- The previous ciphertext block is XORed with the current plaintext block before encryption for each subsequent block, creating a dependencies chain.
- Decryption requires processing the ciphertext blocks in reverse order due to the chaining mechanism.
- CBC lacks parallelism, as each block’s encryption or decryption depends on the previous block’s ciphertext.
It requires padding for the plaintext data, which can lead to inefficiencies.
|CBC (Cipher block Chaining)
|Random read access
- One major disadvantage of CBC is that it requires sequential encryption, meaning you cannot encrypt multiple blocks simultaneously (no parallelization). This can make the process slower compared to other encryption modes.
- Another drawback is that the message must have a length that is a multiple of the block cipher’s size. This often requires adding padding (extra bits) to the message to meet the required size.
- “Ciphertext stealing” is a technique used to address the padding issue mentioned above, allowing encryption without padding. In CBC, if there is a one-bit change in the plaintext or the initialization vector (IV), all the following ciphertext blocks are affected. This property can be both an advantage and a disadvantage, as it increases security but also makes error propagation more likely.
CENC Common Encryption Methods & Algorithms Support
Some major browsers, devices, and platforms supporting CENC are:
MPEG-DASH (Dynamic Adaptive Streaming over HTTP)
HLS (HTTP Live Streaming)
Apple FairPlay Streaming
Devices and Platforms:
Many smart TVs
iOS and Android devices
Web browsers such as Google Chrome and Safari
Common Encryption Scheme (CENC) is pretty straightforward for developers having knowledge of media streaming, encryption process, and most importantly DRM systems. Based on the project’s complexity and the developer’s expertise, the CENC implementation varies.
Some factors to consider while implementing CENC include
DRM Systems – CENC works with multiple DRM systems, such as Google Widevine and Apple FairPlay Streaming. The developer must understand the intricacies of each DRM system being used and ensure proper integration with CENC.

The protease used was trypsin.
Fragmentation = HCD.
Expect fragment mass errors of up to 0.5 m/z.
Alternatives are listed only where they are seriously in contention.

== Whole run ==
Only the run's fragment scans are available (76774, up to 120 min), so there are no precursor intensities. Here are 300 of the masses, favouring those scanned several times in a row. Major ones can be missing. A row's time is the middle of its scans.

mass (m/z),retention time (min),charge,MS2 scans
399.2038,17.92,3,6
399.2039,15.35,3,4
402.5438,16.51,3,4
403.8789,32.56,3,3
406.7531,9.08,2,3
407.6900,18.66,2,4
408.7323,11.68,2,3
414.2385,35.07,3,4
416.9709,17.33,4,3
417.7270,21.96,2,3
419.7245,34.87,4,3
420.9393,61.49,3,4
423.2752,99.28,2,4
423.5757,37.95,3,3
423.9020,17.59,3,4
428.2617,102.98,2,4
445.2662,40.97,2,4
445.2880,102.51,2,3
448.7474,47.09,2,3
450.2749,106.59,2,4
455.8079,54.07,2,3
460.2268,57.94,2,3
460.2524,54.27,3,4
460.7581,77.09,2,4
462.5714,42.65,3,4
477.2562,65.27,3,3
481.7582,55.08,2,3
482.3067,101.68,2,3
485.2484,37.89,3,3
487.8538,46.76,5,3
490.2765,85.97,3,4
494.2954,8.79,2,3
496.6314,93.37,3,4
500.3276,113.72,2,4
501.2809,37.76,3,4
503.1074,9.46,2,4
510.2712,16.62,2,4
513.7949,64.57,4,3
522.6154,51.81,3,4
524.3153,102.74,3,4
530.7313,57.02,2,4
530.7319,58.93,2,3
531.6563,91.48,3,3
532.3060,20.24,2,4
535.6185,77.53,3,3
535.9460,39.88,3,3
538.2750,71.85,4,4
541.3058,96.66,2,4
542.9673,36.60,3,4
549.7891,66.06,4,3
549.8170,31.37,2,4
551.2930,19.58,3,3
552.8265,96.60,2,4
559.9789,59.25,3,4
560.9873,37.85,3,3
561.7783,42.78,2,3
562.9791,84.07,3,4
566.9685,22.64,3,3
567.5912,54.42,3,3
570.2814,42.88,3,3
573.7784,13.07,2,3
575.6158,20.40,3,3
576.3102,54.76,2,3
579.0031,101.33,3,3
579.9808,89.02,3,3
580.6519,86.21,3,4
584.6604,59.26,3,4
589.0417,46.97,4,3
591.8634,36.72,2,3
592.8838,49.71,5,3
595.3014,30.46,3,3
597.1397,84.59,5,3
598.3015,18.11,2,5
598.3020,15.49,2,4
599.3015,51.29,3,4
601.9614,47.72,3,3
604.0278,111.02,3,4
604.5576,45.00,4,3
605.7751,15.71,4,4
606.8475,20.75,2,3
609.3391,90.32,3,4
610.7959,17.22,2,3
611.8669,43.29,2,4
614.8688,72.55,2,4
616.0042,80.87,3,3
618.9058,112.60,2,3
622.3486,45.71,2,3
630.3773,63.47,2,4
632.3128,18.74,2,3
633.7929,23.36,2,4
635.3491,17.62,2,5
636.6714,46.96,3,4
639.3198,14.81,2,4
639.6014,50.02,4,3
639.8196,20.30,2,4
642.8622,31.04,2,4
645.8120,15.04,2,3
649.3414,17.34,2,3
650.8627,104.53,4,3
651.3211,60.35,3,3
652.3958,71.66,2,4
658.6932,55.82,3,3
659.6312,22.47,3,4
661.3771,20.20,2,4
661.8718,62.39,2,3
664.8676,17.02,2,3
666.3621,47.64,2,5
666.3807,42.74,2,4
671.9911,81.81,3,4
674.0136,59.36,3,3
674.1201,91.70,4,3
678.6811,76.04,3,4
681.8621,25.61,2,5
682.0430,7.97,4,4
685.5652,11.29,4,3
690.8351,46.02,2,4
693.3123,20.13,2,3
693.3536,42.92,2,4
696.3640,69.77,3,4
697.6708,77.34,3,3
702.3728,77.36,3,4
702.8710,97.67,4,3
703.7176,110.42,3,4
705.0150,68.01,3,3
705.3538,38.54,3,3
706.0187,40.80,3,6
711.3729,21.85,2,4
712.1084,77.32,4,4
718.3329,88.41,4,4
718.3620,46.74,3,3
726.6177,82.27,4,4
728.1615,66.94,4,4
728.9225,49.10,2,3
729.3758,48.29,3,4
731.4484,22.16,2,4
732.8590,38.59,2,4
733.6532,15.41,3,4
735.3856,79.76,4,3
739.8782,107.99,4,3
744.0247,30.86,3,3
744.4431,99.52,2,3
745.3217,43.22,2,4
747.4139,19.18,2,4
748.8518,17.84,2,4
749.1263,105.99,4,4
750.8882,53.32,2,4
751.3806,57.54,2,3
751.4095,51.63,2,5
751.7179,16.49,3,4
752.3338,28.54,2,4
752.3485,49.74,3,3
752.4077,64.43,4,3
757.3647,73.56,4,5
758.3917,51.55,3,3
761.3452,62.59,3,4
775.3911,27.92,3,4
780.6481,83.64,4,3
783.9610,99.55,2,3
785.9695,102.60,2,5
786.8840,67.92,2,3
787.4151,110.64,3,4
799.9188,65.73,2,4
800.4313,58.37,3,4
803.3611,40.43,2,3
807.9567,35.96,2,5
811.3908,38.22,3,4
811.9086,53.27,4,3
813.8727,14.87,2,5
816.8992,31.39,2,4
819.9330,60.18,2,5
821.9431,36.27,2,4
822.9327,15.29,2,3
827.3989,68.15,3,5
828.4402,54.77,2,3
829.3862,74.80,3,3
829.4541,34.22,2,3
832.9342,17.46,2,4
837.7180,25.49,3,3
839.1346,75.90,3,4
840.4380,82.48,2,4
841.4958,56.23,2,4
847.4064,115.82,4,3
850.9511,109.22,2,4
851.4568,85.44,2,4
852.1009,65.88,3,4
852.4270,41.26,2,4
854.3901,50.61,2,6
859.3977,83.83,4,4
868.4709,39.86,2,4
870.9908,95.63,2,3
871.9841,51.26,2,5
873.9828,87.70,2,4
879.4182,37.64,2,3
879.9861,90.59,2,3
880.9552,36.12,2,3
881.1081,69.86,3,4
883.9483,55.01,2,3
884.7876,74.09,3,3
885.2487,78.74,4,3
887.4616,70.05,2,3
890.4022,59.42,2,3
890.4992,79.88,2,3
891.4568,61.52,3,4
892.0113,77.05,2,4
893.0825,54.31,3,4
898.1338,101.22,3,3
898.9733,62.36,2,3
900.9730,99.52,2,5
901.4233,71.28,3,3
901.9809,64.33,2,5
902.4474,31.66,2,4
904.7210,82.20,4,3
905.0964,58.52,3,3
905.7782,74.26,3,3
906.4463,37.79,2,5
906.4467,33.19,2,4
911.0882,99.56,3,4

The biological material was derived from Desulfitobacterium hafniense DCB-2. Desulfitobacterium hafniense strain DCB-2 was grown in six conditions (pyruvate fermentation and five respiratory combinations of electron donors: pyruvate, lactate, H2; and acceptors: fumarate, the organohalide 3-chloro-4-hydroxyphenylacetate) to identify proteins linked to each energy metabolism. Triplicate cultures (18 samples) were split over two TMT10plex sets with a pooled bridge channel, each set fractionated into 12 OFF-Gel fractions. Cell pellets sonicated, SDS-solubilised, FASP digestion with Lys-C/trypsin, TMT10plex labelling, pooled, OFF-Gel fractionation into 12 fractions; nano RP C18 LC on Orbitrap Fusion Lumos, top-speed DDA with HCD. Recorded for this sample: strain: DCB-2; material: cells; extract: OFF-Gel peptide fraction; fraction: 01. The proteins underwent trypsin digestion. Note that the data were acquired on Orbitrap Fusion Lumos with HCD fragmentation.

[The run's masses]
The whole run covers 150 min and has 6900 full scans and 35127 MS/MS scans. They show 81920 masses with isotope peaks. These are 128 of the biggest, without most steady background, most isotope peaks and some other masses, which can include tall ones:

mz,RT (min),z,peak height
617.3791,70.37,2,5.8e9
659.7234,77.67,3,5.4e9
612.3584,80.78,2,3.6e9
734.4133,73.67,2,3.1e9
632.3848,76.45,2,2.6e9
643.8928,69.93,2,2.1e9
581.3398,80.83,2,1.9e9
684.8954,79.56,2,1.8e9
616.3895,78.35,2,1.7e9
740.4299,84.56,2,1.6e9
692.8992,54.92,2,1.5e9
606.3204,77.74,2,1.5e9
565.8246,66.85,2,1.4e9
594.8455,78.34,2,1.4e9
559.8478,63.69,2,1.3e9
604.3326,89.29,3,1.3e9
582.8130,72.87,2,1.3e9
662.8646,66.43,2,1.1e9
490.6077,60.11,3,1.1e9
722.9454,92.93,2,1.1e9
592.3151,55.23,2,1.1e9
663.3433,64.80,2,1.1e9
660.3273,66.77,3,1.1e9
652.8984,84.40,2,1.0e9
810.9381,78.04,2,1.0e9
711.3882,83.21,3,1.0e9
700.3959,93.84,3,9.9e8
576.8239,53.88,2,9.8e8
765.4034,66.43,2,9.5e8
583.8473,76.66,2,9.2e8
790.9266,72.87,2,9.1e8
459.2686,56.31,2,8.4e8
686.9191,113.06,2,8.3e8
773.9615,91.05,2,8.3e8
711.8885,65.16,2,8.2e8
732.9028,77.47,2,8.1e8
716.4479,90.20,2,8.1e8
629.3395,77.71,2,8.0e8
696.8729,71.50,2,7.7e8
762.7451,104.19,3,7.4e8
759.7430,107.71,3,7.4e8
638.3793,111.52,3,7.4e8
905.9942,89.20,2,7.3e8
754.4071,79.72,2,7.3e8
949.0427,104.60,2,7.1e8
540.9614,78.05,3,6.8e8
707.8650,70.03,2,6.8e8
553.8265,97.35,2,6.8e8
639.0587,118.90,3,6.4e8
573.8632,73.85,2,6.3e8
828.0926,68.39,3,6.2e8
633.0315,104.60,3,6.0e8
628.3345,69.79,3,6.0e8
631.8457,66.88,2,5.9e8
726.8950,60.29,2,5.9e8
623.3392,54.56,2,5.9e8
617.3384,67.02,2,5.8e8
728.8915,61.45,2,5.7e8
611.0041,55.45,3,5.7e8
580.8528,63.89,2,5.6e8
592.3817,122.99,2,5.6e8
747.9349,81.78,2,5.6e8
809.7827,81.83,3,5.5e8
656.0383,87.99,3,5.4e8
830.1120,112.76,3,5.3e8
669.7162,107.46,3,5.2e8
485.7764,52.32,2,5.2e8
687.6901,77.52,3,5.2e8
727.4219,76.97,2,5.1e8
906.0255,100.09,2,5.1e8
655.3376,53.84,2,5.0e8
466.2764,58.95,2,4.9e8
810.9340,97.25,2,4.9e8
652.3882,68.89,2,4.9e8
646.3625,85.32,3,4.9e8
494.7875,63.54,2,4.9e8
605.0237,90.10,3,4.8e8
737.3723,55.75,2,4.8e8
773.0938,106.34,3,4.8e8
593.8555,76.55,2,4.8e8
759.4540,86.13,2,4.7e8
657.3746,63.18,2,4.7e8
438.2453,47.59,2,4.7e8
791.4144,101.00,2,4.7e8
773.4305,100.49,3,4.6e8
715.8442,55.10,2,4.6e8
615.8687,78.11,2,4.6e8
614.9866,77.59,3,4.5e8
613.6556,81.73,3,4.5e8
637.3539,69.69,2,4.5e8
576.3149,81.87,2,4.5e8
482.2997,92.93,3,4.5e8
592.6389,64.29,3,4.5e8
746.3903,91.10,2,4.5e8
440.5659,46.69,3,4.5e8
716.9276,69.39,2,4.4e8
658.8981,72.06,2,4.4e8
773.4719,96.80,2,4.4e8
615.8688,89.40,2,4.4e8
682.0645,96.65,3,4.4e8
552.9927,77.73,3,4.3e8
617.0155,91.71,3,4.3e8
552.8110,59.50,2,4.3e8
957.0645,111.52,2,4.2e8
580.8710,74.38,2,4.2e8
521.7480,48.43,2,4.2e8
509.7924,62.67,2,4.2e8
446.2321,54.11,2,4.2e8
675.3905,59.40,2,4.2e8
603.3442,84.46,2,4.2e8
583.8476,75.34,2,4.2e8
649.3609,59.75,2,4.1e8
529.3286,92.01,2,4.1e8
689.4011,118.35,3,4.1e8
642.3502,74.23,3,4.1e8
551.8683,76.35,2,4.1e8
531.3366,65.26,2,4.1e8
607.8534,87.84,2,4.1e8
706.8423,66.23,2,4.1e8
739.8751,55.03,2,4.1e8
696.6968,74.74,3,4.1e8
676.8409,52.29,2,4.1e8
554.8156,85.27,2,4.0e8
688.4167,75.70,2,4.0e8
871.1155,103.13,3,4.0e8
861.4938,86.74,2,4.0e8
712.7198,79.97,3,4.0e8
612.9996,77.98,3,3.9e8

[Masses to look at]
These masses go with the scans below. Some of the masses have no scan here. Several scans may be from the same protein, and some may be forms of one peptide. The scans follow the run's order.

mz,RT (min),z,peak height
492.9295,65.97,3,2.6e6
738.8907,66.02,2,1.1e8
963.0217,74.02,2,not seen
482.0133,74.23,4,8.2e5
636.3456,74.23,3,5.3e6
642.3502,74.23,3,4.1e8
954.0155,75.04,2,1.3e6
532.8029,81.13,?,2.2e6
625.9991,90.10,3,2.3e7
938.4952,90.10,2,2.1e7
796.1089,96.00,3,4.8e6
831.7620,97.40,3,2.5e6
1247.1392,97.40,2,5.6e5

Streaming Protocols – Implementing CENC requires knowledge of the streaming protocols being used, such as MPEG-DASH or HLS streaming. The developer must understand how CENC is integrated with these protocols to provide secure content delivery.
Encryption Algorithms – CENC supports multiple encryption algorithms, like AES-CTR and AES-CBC. The developer needs to be familiar with these encryption algorithms and their proper implementation within the CENC framework.
Key Management – Proper key management is essential for secure content protection. The developer must ensure that encryption keys are securely generated, stored, and distributed and that the right keys are used for the appropriate DRM systems.
Compatibility – Ensuring compatibility across various devices and platforms can be a challenge, as each may have unique requirements and limitations. Developers must thoroughly test their CENC implementation to ensure seamless content delivery and playback.
VdoCipher Secure Multi-DRM Solution
VdoCipher, a secure video hosting platform offers the highest available video security to protect your premium content from piracy and unauthorized access or sharing. Being a direct partner with Google for Widevine DRM, VdoCipher offers Multi-DRM solutions with Apple FairPlay and Google Widevine DRM support. Videos streamed via VdoCipher cannot be illegally downloaded or hacked using any internet plugin or software.
More than 3000 customers across 120+ countries rely on VdoCipher to securely host and stream their premium content. The various features offered by VdoCipher are:
- Multi-DRM Encryption
- Dynamic Watermarking
- Custom Video Player for Android, Desktop, and iOS
- Secure offline downloads in Android
- Screen Capture Prevention
- Ready to use Plugins for WordPress & Moodle
- Easy Embed Options
- Domain/IP Restrictions
- Adaptive Bitrate Streaming
- Video Analytics
What are the advantages of CENC?
Interoperability between DRM systems, easier content distribution, reduced costs in managing multiple DRMs, and simplified workflow.
Is CENC common encryption methods and algorithms secure for my videos?
CENC security depends on the DRM systems it supports and the underlying encryption algorithms. When implemented properly, CENC can highly secure digital content.
Name some most common encryption methods
Advanced Encryption Standard (AES), Data Encryption Standard (DES), RC4, Triple Data Encryption Standard (3DES), and RSA.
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Jyoti began her career as a software engineer in HCL with UNHCR as a client. She started evolving her technical and documentation writing skills to become a full-time Content Marketer at VdoCipher.